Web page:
Changes in Neck Mobility and Pressure Pain Threshold Levels Following a Cervical Myofascial Induction Technique in Pain-Free Healthy Subjects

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The purpose of this study was to investigate if the application of a cervical myofascial induction technique targeted to the ligamentum nuchae resulted in changes in cervical range of motion and pressure pain thresholds (PPT) in asymptomatic subjects.


Thirty-five subjects, 8 men and 27 women (mean age, 21 ± 4 years), without a current history of neck, shoulder, or arm pain participated. Participants were randomly divided into 2 groups: the experimental group, which received a real cervical myofascial induction technique, and the control group, which received a sham-manual procedure. Bilateral PPT levels over C5-C6 zygapophyseal joints and tibialis anterior muscles and neck mobility were assessed preintervention and 5 minutes postintervention by an assessor blinded to the treatment allocation of the subject. Separate mixed-model analyses of variance were used to examined the effects of the treatment on neck mobility and PPT levels as the dependent variable, with group (experimental or control) as the between-subjects variable and time (pre-post test) or side (dominant, nondominant) as the within-subjects variable. The hypothesis of interest was the group × time interaction at an a priori α level equal to .05.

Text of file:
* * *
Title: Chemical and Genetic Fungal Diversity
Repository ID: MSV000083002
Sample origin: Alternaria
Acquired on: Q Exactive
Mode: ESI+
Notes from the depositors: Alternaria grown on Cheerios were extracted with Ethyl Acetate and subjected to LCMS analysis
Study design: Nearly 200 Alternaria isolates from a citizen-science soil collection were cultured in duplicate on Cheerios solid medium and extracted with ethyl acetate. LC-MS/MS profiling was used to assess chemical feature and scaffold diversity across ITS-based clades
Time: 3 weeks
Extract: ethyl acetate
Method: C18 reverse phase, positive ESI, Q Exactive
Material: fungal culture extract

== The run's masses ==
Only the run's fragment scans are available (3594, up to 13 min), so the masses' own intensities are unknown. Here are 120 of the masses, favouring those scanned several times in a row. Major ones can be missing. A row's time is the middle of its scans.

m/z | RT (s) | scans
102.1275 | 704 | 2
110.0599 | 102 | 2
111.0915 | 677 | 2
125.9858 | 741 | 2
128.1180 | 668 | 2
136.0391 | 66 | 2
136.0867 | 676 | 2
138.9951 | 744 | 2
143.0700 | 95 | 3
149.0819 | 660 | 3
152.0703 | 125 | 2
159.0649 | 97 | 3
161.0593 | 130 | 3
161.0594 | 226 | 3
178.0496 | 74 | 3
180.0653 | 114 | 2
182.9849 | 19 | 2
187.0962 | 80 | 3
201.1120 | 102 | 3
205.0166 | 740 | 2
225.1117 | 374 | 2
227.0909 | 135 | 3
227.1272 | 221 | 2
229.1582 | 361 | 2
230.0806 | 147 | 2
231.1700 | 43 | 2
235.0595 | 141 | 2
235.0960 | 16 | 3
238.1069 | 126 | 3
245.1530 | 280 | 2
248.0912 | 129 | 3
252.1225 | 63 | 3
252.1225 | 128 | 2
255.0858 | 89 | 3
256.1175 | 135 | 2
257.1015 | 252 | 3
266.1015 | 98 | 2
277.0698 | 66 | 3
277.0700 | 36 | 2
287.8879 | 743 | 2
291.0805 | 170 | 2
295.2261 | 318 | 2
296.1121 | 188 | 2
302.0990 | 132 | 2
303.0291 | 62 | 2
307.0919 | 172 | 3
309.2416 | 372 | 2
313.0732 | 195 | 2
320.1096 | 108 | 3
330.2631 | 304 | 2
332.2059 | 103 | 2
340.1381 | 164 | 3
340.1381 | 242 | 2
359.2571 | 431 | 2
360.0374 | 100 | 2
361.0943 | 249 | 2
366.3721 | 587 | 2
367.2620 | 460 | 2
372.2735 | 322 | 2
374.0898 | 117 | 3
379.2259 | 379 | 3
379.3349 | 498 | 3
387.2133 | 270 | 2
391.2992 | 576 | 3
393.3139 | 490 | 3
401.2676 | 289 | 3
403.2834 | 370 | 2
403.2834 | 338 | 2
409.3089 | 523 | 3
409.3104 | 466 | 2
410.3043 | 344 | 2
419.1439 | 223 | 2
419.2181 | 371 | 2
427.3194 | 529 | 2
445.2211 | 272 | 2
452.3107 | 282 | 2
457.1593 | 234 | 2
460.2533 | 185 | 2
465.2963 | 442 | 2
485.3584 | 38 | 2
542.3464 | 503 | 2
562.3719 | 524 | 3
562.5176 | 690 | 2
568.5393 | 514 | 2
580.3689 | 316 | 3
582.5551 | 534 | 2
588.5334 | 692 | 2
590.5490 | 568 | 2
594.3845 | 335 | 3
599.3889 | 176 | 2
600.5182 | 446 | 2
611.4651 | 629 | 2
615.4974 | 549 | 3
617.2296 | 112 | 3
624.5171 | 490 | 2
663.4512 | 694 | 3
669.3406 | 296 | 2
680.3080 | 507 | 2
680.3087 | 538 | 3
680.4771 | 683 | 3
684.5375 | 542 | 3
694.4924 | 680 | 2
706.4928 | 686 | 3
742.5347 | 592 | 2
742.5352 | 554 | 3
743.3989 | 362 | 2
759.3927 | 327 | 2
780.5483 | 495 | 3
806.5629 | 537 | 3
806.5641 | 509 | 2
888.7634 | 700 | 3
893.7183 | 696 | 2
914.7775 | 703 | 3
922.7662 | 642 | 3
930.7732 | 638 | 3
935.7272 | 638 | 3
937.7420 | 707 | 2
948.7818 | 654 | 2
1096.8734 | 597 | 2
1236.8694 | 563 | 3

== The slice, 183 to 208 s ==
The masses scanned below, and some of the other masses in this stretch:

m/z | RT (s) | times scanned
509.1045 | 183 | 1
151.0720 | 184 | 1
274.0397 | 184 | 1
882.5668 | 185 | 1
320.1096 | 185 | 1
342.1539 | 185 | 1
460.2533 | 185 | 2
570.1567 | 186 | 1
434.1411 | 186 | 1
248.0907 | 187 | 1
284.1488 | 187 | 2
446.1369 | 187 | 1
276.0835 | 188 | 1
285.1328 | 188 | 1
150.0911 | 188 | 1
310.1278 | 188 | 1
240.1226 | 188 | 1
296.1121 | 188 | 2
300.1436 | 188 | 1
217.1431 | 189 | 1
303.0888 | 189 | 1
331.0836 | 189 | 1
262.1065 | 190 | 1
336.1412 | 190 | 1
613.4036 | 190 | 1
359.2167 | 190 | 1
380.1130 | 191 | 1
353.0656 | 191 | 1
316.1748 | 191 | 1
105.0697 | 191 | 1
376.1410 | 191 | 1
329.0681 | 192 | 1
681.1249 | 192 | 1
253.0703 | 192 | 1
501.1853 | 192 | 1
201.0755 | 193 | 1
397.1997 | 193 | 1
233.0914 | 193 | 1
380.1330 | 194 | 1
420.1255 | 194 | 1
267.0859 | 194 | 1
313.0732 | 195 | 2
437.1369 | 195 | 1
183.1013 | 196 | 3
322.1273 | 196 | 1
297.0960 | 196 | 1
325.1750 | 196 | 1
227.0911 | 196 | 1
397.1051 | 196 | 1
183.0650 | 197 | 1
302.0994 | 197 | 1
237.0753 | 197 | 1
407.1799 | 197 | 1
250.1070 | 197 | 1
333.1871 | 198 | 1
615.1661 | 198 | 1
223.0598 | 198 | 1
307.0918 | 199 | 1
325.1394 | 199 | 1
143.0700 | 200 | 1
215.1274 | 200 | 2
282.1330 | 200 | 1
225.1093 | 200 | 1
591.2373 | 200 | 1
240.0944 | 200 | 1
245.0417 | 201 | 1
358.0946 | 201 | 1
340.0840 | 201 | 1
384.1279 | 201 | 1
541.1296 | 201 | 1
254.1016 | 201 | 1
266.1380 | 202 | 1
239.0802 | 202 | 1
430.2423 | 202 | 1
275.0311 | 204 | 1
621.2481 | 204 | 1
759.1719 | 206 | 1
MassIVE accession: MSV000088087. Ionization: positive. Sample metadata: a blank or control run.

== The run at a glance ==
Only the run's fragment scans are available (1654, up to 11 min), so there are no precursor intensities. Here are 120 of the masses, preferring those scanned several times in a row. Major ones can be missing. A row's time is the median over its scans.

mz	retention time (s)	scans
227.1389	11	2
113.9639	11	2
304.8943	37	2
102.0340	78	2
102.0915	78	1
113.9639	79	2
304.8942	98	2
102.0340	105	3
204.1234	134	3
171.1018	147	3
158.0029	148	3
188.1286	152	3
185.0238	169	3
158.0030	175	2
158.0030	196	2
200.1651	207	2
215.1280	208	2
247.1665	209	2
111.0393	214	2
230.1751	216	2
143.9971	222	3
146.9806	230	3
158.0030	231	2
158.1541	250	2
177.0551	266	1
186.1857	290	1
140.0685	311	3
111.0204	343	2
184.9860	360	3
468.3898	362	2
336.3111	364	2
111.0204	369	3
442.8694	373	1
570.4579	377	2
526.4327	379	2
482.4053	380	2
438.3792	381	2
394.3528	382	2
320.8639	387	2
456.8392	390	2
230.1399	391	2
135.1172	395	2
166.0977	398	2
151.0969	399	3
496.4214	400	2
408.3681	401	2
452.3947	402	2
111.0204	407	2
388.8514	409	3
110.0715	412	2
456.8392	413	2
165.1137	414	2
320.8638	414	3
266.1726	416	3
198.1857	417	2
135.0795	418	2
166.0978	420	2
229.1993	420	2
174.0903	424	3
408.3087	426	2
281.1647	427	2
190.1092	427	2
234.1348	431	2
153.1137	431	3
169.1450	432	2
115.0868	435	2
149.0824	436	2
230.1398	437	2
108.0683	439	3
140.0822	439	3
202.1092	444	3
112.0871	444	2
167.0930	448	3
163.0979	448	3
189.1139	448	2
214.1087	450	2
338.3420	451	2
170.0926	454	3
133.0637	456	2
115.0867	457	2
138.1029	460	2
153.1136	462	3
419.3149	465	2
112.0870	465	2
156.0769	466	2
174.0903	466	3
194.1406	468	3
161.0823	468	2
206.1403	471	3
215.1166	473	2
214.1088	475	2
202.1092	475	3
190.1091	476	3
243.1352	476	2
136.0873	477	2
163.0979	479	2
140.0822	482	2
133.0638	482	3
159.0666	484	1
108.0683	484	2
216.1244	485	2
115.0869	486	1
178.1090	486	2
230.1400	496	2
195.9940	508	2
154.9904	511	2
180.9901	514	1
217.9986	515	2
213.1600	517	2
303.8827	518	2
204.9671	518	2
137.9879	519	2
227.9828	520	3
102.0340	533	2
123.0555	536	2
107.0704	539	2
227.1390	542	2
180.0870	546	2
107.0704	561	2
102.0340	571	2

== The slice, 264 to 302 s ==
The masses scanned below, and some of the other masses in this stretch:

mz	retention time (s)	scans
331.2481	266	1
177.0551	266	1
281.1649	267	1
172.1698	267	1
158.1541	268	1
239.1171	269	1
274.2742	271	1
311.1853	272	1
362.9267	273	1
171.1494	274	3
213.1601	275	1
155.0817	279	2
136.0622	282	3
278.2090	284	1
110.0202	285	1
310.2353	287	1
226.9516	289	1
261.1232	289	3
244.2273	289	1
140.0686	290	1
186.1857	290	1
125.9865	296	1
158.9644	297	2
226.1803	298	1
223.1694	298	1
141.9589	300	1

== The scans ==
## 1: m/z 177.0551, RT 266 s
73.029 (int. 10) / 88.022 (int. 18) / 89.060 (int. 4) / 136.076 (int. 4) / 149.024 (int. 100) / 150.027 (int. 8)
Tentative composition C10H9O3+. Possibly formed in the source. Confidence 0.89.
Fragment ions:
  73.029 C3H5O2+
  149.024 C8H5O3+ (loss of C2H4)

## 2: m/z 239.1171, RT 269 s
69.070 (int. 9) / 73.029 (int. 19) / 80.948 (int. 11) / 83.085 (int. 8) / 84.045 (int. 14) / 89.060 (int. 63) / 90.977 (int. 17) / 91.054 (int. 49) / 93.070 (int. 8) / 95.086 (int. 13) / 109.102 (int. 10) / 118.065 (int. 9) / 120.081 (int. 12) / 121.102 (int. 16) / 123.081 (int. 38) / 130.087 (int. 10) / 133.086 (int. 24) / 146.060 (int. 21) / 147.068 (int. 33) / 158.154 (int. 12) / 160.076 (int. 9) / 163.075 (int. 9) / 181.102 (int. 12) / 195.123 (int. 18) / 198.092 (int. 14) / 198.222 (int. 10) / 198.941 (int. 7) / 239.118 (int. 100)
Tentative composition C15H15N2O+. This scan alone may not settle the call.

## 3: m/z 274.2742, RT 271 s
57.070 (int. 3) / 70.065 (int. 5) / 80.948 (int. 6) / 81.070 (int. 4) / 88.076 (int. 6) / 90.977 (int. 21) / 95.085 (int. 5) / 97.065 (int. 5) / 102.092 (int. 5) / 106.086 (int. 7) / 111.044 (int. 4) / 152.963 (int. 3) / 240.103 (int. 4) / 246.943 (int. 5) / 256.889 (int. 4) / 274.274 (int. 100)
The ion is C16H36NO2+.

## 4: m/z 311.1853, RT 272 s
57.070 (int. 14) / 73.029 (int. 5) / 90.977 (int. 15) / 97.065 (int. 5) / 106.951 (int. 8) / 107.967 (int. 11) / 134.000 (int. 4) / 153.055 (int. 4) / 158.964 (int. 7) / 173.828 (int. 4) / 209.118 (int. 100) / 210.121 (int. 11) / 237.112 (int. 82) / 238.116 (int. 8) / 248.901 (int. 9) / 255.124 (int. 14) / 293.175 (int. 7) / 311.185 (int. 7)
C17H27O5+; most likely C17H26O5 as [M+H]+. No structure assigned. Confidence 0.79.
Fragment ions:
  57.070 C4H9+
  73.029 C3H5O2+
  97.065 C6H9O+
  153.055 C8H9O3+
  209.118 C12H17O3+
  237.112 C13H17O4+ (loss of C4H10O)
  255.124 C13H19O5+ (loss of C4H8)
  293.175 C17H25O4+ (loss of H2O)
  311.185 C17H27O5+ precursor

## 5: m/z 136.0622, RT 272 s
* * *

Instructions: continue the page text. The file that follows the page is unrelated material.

The group × time interaction was statistically significant for cervical flexion (F = 5.4; P = .03), extension (F = 3.3; P = .045), and left lateral-flexion (F = 4.6; P = .04), but not for right lateral-flexion (F = 2.5; P = .1), right rotation (F = 0.5; P = .5), and left rotation (F = 0.09; P = .2). Subjects receiving the real cervical myofascial induction technique experienced greater improvement in cervical mobility when compared with the control group. The group × time interaction did not reveal any significance for PPT in the C5-C6 zygapophyseal joints (F = 0.5; P = .5) and in the tibialis anterior muscle (F = 0.2; P = .8).


The application of a cervical myofascial induction technique resulted in an increase in cervical flexion, extension, and left lateral-flexion, but not rotation motion in a cohort of healthy subjects. No changes in PPT in either C5-C6 zygapophyseal joint (local point) or tibialis anterior muscle (distant point) were found.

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